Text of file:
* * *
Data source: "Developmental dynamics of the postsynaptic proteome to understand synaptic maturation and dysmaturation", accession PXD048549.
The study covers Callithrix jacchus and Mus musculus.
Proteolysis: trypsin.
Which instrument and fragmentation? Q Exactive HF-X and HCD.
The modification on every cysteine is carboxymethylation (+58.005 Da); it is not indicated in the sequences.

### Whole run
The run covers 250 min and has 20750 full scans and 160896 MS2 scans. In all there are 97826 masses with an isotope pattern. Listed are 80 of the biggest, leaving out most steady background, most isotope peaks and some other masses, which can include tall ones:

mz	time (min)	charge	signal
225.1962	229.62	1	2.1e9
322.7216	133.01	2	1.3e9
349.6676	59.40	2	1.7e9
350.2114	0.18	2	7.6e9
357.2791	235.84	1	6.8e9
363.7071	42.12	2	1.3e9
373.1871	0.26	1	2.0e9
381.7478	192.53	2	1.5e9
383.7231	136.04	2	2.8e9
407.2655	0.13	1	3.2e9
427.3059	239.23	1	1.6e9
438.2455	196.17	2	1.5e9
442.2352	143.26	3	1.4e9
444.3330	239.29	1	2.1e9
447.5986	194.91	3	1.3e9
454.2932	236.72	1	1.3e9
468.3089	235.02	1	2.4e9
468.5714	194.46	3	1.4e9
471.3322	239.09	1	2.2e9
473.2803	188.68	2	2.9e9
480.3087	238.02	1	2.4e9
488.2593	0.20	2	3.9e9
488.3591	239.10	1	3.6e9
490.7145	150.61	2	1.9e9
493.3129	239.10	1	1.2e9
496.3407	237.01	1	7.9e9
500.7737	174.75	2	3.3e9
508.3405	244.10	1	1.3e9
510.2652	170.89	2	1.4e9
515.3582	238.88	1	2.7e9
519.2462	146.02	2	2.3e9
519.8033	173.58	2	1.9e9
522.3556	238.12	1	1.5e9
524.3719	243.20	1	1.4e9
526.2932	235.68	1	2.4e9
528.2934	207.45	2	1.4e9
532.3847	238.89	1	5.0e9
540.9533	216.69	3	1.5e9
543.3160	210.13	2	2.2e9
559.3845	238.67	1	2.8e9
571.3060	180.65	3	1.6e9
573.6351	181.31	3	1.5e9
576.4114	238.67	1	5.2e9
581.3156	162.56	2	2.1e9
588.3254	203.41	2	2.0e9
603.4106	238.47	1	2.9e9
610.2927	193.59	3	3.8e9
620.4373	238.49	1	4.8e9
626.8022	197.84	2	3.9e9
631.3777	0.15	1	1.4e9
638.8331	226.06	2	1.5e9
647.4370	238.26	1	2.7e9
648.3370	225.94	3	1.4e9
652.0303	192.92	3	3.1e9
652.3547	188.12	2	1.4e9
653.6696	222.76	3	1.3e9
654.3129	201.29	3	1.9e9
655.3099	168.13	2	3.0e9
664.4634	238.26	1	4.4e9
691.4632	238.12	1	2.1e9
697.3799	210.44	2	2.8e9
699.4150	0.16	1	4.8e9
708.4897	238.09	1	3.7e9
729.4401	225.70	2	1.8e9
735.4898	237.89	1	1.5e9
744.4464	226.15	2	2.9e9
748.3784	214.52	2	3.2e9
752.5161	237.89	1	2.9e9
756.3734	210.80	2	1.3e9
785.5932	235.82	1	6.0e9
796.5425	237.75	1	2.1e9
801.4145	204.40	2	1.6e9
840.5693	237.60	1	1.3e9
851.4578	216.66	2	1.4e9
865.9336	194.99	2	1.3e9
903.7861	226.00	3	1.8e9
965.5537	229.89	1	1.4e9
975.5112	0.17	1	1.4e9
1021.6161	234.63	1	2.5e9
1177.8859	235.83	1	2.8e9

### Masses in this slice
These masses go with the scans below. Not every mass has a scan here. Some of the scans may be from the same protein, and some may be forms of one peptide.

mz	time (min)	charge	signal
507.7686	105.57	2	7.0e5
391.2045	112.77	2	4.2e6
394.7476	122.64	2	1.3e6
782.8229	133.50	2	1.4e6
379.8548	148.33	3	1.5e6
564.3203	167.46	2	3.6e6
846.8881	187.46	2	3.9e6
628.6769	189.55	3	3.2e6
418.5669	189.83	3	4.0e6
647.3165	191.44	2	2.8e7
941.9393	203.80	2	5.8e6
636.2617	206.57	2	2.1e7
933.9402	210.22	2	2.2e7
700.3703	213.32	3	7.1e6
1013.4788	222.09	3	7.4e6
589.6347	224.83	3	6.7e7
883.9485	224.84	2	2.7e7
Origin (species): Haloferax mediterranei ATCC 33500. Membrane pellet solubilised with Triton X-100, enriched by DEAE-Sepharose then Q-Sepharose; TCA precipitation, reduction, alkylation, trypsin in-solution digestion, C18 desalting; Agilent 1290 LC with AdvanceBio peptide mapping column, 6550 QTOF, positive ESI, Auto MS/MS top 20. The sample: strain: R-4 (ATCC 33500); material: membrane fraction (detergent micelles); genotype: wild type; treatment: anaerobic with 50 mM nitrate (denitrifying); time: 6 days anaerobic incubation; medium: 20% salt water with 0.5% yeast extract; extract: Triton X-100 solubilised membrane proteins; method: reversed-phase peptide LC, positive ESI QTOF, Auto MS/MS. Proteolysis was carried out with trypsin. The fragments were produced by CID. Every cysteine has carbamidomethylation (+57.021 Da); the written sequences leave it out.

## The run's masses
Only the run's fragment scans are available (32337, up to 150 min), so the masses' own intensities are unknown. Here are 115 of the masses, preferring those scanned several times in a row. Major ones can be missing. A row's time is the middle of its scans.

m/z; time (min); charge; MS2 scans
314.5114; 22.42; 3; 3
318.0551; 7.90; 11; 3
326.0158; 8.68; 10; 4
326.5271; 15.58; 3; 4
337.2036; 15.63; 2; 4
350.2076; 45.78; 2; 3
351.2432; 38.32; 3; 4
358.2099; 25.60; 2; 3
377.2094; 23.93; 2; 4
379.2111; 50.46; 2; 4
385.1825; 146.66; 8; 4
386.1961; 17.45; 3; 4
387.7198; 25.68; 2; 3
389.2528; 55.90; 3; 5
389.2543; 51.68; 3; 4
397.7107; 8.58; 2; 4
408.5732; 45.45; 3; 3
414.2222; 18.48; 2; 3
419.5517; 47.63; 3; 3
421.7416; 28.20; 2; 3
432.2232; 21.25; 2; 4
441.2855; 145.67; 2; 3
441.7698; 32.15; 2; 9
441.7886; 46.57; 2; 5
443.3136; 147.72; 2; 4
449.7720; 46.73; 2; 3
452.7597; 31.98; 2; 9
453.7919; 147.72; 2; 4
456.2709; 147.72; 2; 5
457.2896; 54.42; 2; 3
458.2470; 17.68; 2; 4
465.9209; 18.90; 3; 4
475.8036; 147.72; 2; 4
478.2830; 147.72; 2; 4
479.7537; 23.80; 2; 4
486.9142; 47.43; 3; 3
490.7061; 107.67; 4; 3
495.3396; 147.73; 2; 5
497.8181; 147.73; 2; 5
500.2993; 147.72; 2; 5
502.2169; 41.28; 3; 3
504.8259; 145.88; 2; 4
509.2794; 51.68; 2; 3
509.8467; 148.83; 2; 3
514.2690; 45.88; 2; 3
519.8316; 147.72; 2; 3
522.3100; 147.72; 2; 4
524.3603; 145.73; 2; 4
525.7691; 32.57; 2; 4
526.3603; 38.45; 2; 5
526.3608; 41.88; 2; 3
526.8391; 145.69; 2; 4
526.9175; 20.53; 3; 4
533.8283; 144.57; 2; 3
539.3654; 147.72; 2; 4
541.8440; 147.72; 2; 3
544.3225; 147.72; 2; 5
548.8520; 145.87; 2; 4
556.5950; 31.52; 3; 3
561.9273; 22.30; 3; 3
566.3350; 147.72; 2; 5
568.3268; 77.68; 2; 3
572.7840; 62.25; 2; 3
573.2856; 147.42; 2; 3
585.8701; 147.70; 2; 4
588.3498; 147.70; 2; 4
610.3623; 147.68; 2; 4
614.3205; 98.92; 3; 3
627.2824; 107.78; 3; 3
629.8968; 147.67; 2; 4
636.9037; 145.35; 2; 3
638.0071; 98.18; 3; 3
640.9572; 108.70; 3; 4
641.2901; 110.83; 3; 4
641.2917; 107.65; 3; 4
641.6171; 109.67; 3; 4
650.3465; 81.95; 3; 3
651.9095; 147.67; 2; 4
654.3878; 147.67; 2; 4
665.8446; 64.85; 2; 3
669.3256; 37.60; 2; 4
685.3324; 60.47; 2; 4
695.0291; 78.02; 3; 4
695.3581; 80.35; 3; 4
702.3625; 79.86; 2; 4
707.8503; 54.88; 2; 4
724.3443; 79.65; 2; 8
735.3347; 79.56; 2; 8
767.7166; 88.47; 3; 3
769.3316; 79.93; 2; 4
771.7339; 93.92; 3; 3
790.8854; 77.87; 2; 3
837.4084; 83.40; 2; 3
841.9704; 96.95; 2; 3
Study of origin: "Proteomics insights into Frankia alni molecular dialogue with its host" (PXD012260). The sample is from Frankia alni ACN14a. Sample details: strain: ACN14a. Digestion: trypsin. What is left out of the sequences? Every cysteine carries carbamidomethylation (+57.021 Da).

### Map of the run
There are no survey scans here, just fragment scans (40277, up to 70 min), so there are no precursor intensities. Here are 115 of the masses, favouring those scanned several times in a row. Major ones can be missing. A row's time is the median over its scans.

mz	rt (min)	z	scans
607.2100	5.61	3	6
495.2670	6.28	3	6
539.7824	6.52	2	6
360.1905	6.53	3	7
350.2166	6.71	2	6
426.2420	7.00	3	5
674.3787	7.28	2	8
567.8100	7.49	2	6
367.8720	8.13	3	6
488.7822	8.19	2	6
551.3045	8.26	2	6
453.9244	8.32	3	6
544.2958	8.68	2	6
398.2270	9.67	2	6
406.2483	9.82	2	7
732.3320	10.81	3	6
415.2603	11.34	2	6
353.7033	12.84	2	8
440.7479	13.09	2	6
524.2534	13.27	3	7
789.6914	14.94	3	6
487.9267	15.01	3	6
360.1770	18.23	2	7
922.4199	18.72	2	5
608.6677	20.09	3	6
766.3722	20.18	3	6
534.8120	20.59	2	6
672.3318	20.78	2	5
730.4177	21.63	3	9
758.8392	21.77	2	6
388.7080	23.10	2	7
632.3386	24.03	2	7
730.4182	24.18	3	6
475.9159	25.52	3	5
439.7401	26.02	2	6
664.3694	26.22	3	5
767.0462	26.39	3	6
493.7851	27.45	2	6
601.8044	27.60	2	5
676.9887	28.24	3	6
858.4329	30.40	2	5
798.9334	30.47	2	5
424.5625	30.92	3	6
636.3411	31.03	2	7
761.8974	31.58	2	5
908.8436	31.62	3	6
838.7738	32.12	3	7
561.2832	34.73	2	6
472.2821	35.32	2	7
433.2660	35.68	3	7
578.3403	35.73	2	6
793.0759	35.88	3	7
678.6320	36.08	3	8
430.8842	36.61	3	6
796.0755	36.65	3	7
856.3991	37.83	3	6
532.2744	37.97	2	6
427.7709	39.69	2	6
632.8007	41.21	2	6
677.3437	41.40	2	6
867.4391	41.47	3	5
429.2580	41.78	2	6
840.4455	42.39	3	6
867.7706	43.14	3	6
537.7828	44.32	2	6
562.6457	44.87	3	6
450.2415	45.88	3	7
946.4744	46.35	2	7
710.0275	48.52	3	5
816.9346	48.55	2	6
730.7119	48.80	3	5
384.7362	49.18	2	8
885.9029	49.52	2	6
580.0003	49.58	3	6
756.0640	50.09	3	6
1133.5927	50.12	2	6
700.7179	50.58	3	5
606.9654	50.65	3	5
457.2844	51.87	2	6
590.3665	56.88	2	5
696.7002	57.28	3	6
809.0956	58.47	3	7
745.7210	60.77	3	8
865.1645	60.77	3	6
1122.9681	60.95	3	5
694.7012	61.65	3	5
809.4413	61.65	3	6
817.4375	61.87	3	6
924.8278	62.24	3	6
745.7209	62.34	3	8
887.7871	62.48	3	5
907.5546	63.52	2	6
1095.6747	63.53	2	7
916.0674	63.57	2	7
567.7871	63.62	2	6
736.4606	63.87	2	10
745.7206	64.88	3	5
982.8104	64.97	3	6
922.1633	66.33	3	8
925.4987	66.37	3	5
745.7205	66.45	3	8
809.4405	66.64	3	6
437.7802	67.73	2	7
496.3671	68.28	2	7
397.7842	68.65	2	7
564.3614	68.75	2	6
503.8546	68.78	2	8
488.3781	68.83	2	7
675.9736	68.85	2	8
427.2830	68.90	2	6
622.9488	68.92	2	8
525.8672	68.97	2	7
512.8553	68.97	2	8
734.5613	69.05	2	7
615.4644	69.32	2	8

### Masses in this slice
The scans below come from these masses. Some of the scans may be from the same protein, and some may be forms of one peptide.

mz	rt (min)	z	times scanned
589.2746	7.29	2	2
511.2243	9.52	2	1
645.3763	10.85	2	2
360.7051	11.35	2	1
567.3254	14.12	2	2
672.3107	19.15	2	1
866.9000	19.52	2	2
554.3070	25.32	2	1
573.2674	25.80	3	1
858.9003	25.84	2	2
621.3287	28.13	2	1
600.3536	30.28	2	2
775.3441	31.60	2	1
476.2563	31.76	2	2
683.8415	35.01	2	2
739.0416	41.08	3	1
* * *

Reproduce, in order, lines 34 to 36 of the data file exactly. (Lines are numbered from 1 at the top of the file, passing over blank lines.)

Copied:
496.3407	237.01	1	7.9e9
500.7737	174.75	2	3.3e9
508.3405	244.10	1	1.3e9